On the 7th of March, The Year 11 and 12 students travelled out to the Campaspe River in Elmore to complete their Group Four Project, which is a compulsory part of the International Baccalaureate curriculum. This is a student-driven project, where students from across the different sciences are required to collaborate to create and conduct experiments. During our project, students from the four science groups (Biology, Physics, Chemistry and Computer Science) worked together to complete different science investigations. Over the day, there were three different experiments completed.
For Biology, the environment was surveyed through quadrants along three different transit lines to study the different organisms that could be found. The Chemistry experiment studied the pH levels of the soil along each of the three transit lines. The Physics task studied the velocity of the river water – the theory being that the middle of the river would have the fastest velocity. Through these investigations, students could see how all the sciences are interconnected. If the chemistry experiment showed a high Ph level, there would not be much plant life in the biology experiment. The same can be said for the physics experiments, if the river is fast flowing, then there would not be much plant or animal life near the river’s edge. Even computer science can be connected through the processing of the data.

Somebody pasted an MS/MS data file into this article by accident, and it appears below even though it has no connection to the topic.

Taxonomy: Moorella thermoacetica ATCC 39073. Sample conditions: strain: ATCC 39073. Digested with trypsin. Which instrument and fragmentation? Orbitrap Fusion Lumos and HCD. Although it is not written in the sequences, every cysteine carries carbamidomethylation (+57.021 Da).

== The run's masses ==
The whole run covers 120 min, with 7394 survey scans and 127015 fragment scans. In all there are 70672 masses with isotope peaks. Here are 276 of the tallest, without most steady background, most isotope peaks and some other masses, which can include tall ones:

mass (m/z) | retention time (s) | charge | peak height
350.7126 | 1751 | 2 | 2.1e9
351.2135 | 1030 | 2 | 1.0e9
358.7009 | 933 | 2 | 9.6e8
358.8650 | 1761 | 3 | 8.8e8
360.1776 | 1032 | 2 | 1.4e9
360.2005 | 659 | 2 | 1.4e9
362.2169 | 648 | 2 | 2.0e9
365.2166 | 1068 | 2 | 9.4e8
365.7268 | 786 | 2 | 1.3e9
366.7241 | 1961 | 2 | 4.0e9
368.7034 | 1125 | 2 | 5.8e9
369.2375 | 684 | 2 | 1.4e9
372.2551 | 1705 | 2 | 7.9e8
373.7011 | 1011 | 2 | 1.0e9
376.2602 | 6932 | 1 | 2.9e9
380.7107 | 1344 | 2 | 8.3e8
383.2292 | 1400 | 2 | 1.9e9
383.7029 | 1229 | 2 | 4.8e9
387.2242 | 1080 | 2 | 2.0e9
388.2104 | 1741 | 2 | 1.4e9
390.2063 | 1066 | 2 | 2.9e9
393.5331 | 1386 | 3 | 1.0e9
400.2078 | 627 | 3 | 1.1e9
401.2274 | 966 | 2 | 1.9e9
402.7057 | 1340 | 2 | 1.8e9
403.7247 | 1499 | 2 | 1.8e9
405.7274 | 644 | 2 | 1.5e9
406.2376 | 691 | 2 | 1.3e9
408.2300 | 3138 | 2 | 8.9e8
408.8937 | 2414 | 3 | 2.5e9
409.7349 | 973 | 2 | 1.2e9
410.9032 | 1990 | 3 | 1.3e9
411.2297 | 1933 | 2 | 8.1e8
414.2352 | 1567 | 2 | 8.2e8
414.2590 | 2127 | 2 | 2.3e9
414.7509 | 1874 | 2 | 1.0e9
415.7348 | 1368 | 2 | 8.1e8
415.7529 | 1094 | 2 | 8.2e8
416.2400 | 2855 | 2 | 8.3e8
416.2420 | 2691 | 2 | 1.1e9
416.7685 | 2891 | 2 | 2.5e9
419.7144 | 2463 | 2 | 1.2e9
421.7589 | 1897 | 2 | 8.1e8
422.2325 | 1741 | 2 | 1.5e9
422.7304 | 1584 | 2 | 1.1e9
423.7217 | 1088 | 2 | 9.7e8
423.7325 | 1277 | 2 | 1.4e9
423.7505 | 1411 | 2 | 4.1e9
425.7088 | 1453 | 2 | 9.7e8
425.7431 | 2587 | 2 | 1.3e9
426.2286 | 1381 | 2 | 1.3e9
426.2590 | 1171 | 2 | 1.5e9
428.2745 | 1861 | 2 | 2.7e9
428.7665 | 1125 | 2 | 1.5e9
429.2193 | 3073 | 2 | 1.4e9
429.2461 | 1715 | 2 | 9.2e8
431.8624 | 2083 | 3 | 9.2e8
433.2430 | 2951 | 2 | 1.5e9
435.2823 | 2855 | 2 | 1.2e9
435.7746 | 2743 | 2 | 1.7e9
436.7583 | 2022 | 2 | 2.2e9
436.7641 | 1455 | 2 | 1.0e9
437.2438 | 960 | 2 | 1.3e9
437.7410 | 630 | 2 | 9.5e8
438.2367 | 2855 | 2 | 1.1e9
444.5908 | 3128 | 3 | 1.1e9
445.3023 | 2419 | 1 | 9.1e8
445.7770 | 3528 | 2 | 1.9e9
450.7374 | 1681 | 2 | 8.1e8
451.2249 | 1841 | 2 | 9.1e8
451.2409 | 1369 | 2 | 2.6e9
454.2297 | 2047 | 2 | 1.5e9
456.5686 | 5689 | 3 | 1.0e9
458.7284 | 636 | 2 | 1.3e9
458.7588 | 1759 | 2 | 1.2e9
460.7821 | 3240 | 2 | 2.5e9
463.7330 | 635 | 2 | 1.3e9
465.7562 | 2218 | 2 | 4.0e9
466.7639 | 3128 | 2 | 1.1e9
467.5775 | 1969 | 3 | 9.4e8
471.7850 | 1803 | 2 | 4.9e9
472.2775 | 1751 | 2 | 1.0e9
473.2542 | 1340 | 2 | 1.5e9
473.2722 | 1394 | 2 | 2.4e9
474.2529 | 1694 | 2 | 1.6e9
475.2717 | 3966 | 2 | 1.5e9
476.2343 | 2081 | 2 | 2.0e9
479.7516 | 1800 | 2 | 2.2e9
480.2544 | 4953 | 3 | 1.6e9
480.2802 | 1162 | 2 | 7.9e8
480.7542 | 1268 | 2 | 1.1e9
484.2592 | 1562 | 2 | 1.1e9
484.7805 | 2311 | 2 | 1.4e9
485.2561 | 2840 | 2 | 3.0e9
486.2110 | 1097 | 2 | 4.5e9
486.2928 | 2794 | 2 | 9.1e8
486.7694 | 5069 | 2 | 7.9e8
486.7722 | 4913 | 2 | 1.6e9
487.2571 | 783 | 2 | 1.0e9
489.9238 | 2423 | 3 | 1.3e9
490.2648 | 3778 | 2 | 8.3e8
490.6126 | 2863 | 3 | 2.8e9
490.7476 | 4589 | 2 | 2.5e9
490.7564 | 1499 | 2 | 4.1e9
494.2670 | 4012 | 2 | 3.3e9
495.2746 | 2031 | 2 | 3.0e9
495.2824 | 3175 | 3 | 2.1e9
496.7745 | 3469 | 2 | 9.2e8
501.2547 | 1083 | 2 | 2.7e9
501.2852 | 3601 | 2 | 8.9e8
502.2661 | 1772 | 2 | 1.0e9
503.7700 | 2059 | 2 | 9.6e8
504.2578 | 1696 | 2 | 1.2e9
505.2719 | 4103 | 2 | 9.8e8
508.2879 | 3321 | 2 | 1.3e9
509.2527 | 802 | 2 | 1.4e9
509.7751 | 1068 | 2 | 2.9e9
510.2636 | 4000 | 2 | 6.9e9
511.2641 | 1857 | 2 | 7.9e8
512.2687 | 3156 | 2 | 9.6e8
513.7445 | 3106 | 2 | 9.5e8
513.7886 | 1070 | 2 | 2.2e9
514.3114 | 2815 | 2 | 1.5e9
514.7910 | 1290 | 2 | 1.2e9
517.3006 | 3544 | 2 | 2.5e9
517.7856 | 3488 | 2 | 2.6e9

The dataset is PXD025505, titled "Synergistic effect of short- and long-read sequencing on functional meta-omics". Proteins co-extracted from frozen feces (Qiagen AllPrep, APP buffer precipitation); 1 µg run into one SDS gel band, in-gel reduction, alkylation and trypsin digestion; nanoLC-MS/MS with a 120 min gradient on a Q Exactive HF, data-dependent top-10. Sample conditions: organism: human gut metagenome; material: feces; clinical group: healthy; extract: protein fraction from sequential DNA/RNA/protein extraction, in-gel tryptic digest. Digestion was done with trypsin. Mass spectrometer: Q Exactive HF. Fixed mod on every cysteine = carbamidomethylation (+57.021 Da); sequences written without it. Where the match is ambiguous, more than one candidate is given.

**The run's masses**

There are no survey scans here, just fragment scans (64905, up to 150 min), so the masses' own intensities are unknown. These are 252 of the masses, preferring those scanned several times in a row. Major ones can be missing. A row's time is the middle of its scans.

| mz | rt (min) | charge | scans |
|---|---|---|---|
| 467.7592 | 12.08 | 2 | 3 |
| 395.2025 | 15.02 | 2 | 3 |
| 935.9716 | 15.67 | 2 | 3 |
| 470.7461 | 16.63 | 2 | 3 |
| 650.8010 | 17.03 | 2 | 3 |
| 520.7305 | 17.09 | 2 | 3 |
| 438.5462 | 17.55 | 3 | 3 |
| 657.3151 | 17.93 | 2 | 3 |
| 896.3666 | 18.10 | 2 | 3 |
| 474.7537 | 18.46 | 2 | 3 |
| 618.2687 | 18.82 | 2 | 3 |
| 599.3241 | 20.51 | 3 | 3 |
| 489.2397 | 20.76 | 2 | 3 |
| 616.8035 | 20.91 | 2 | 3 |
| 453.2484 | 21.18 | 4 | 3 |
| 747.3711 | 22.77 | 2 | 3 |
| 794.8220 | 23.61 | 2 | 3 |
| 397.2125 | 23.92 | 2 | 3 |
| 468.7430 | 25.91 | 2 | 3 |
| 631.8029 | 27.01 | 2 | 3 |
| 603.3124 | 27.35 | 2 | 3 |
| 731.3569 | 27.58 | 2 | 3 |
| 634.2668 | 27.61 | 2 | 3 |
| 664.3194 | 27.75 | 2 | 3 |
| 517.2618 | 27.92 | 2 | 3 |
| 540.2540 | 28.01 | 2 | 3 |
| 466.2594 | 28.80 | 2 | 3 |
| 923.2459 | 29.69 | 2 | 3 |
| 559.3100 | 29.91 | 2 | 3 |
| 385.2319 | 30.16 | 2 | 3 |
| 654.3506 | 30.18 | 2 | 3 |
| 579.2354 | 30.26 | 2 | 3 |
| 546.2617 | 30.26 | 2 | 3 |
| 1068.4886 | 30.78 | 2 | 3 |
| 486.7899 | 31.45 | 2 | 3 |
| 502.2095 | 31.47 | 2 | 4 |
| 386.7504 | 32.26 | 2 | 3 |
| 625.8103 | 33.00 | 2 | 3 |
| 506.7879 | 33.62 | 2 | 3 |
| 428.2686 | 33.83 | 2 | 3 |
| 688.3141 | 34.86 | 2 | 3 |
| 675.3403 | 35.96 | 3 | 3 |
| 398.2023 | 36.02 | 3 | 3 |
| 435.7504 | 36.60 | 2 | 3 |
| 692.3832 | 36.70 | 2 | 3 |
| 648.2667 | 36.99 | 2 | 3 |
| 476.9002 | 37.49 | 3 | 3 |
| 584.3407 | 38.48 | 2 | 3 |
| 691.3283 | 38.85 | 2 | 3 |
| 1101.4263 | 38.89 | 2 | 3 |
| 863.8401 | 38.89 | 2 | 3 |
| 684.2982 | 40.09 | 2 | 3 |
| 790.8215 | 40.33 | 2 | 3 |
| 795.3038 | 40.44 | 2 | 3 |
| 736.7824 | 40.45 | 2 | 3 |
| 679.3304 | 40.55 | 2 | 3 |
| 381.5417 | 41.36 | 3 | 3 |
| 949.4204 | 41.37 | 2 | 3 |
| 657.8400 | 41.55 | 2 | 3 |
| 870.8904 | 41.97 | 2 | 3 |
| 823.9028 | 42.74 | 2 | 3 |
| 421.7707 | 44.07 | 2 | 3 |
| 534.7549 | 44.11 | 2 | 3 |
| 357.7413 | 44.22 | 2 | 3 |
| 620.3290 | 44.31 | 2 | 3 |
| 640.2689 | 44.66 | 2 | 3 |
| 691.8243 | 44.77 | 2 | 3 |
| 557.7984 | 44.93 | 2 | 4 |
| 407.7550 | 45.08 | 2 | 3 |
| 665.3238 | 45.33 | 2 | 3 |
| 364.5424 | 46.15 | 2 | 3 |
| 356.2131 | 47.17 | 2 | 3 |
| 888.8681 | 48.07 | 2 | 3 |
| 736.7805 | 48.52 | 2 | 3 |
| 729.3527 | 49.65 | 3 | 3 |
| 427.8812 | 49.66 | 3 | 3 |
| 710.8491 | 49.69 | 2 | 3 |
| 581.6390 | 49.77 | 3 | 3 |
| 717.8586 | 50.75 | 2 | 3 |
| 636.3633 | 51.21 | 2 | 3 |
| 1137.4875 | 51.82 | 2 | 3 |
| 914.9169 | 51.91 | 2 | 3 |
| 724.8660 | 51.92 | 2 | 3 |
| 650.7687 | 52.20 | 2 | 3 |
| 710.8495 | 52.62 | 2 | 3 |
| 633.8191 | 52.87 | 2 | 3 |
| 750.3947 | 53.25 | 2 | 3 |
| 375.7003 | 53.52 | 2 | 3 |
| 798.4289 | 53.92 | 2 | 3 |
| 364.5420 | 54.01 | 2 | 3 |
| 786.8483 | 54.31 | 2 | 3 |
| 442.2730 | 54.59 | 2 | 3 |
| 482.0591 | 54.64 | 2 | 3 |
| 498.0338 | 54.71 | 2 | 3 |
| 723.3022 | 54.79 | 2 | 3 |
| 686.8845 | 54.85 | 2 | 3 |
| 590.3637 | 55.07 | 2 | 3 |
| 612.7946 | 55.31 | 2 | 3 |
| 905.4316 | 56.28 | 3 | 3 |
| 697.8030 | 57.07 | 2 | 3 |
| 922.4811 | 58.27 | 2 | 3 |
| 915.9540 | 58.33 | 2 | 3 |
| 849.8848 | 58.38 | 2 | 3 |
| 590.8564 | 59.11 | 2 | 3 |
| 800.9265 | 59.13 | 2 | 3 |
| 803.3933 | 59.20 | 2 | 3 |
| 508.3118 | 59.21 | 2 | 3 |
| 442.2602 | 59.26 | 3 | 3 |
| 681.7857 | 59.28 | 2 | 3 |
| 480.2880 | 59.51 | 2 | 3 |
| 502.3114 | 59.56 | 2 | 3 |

The Group Four Project complements the IB Learner Profile as it encourages students to learn how to work as part of a team, and helps them to become inquirers and more knowledgeable in their area of science. Students had to communicate clearly with each other, and many students became risk-takers, as the Physics task required some tree-climbing!
Through partaking in this project, students found a new appreciation for the real-world applications of the sciences they are studying at school. The Year 12 Biology students are currently studying Ecology, so this project was particularly relevant to their education.